IntroductionDUNU’s a Chi-Fi company that’s been in business for more than twenty years – that’s longer than I’ve been alive! Of course, the star of the show today is the Luna. This is their flagship DD IEM that uses a beryllium driver. In theory, this is the ideal driver material in that it’s extremely static. As for how that translates to practice…well, you’ll see. Or rather you’ll read. The other two IEMs I was sent, the DK-2001 and DK-3001 Pro, are more standard hybrids. I don’t think I’ve done a “lineup” review before, so to keep things simple, I’m going to group the tangible stuff together and then analyze each of their respective sound signatures separately. There’s definitely some interesting stuff going on with this lineup, and if anything else, I’m glad to see that DUNU’s keeping things exciting.
In the interest of full disclosure, I want to thank Tom of DUNU for sending these along to me for review. They will be returned at the end of the review period, and as always, what follows are my honest thoughts.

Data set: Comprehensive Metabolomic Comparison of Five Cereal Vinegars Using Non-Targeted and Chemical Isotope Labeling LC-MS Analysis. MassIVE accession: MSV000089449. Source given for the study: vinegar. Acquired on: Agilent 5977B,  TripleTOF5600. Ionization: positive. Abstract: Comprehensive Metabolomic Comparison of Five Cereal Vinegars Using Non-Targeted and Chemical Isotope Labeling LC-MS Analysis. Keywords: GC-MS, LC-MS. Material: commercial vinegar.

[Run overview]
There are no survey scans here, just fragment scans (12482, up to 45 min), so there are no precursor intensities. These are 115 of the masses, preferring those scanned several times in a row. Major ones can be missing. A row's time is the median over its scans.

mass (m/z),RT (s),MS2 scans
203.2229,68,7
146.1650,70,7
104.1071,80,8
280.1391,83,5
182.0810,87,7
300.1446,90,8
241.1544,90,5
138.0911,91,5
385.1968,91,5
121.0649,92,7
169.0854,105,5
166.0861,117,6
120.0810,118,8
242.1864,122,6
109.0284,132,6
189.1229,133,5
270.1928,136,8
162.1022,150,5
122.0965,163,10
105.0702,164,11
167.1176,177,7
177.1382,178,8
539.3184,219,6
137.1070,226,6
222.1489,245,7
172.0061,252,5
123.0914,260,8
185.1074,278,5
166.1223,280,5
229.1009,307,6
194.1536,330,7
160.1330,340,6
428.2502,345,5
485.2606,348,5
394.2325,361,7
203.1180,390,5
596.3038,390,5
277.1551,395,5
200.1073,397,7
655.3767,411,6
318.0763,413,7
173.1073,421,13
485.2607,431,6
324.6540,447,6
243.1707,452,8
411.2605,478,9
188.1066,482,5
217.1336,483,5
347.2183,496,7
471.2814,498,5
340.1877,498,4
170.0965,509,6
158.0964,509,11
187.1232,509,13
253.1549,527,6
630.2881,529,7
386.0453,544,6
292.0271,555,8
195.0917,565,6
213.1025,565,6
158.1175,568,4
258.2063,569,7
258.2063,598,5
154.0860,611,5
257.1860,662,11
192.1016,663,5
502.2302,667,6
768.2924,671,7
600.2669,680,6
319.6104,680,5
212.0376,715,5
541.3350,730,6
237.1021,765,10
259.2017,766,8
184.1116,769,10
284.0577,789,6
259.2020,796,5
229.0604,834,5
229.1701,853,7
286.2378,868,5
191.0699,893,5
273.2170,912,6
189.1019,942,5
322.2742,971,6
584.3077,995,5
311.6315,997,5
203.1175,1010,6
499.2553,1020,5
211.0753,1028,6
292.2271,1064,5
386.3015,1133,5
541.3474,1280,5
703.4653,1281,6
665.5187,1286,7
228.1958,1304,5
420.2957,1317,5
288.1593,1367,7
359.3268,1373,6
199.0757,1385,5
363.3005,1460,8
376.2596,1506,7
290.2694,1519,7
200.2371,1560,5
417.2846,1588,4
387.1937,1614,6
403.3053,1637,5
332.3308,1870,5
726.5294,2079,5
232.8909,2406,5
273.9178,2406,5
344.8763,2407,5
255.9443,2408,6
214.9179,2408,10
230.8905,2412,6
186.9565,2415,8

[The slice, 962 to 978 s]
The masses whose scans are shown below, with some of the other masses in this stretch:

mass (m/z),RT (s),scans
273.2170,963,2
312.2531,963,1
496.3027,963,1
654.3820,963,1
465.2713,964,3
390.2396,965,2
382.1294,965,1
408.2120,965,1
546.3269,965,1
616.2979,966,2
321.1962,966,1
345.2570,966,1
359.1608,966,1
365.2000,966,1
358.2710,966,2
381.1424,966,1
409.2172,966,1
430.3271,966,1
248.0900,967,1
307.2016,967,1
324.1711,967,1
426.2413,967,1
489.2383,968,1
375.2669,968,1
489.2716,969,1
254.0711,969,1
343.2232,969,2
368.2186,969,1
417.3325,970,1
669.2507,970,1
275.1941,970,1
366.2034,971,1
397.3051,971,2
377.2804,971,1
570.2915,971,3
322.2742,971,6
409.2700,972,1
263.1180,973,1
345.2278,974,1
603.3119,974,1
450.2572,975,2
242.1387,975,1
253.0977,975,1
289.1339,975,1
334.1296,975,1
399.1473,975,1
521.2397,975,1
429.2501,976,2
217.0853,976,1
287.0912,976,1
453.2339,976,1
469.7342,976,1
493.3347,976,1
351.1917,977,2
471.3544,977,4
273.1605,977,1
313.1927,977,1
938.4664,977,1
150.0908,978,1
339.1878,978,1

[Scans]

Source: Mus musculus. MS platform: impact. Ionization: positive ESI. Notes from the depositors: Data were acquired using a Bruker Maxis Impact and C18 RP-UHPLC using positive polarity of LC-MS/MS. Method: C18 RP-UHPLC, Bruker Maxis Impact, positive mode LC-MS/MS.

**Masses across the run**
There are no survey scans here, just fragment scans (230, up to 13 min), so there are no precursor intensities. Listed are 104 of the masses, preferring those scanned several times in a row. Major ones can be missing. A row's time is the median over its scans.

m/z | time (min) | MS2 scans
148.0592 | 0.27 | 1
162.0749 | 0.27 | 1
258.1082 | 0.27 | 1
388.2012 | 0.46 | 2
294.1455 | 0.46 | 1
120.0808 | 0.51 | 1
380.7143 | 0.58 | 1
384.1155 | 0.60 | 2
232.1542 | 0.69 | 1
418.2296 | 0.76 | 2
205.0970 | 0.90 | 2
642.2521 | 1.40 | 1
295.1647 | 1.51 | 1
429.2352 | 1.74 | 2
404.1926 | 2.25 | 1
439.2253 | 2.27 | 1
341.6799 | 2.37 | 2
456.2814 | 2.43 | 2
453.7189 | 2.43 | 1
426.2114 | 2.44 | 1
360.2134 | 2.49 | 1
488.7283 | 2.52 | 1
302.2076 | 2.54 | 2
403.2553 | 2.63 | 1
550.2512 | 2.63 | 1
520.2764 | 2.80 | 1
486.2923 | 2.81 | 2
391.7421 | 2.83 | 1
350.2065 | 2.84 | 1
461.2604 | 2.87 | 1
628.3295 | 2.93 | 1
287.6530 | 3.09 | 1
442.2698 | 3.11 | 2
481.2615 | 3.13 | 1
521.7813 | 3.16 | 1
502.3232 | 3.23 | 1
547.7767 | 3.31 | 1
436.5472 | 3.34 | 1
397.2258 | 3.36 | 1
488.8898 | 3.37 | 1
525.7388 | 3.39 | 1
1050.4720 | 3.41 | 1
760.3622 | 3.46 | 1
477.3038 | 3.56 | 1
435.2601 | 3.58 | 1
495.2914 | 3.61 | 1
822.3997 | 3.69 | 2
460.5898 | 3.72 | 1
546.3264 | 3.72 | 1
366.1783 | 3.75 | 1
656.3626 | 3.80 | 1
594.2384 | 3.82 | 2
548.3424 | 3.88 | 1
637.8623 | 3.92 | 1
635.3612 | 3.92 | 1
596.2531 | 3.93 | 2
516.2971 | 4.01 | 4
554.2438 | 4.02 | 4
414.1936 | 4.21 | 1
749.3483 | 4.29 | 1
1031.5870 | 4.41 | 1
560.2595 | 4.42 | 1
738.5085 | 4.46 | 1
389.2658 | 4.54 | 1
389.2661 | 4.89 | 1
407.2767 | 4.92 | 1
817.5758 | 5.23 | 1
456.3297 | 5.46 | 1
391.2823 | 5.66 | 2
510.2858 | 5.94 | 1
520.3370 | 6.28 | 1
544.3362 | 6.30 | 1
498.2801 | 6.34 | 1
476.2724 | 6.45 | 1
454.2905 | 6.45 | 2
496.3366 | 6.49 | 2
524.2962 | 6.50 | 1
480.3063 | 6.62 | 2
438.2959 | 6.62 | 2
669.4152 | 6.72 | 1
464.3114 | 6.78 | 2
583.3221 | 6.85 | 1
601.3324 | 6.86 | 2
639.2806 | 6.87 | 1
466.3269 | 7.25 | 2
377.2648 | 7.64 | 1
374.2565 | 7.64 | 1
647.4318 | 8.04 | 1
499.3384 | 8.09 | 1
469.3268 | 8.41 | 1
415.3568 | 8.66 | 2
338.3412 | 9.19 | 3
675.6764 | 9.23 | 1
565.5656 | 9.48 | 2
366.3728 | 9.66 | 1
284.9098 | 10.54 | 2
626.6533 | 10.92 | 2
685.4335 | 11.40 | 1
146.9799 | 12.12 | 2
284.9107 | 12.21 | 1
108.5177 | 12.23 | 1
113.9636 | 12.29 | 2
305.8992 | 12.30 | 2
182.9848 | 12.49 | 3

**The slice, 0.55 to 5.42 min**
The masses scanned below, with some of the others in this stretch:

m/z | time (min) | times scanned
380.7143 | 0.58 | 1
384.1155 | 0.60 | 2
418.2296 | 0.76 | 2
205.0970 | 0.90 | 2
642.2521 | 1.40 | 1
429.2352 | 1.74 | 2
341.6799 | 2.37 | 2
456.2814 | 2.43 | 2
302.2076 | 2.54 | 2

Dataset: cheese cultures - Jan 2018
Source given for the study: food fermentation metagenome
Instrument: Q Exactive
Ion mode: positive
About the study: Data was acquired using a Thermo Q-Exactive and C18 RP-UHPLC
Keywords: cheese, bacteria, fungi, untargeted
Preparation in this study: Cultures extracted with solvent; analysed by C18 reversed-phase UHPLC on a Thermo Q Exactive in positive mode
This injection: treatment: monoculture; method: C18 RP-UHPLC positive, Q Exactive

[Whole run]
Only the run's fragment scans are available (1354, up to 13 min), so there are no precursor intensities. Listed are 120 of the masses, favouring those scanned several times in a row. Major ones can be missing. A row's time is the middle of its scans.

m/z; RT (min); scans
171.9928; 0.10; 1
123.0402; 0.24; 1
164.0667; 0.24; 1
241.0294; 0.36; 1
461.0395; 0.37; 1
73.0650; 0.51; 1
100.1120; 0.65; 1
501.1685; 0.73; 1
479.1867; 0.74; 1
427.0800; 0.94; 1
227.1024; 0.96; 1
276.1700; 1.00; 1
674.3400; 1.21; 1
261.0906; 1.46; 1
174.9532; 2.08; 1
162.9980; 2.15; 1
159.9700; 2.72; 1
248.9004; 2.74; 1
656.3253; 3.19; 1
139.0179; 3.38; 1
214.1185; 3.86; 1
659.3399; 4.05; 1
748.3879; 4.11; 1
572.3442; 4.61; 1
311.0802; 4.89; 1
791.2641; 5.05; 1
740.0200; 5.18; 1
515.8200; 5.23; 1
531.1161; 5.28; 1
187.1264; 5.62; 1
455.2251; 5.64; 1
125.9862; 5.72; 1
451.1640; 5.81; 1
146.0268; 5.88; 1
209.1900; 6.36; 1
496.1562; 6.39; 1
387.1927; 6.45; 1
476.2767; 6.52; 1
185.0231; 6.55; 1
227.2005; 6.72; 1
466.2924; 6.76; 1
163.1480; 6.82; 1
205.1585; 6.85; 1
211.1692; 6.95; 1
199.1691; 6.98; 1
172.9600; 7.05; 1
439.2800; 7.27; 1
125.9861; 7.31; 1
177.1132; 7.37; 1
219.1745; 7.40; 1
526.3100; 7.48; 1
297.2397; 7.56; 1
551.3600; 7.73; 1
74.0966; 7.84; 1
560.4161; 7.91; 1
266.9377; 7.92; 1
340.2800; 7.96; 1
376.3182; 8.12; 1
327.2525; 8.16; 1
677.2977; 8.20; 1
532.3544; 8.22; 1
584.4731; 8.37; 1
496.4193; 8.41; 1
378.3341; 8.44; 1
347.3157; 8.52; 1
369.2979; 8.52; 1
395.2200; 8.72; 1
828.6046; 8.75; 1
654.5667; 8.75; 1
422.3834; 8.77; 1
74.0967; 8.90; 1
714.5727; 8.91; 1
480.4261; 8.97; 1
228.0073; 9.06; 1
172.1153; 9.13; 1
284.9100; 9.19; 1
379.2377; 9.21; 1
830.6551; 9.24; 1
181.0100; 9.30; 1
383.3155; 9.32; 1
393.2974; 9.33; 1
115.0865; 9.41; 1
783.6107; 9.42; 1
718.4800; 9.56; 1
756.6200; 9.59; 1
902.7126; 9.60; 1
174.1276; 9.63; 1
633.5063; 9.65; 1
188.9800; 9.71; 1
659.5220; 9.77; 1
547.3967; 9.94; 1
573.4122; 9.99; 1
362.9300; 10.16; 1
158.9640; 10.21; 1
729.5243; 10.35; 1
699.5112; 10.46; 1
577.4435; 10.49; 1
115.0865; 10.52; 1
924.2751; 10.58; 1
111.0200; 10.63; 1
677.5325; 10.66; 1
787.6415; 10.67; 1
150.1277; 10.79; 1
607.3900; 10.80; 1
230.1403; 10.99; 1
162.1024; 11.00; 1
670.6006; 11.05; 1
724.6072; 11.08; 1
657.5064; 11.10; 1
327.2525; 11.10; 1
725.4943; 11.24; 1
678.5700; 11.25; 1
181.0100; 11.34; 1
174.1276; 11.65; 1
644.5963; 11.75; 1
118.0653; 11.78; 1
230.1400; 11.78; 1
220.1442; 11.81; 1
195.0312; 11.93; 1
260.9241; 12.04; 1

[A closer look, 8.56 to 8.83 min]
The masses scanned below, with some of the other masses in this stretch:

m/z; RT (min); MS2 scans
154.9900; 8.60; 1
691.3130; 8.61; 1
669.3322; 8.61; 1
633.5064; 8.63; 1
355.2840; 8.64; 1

The TangiblesI was sent the IEM itself as well as a few accessories. So no fancy packaging. Maybe when I make it big I’ll get sent all that stuff! Just kidding. I don’t fancy paying the return shipping. Here are some brief comments on the build and whatnot:
- Great cables and pouches for the IEMs. Dunu clearly cares and is putting in a good deal effort here.
- All the IEMs are quite small which is definitely a plus for smaller ears. However, if you have larger ears, it might feel like the IEM is a bit loose (although I doubt it'll actually fall out). As a result of the small size, it also doesn't isolate particularly well.
The Luna’s build is noteworthy to me because they’re using titanium. This is the metal of the gods: It’s hypoallergenic, essentially rust-proof, and has an extremely high strength-to-weight ratio. And even better? DUNU didn’t cheap out and run with Grade 2 titanium which is considerably more malleable and easier to machine. DUNU's making sure their stuff is going to last a long, long time.
Lets’s quickly talk about their proprietary output swap system. This is a really simple, yet cool feature that the DUNU cables feature. There are 2.5mm, 3.5mm, and 4.4mm plugs available. All you have to do is line up a small notch and from there it’s plug-and-play.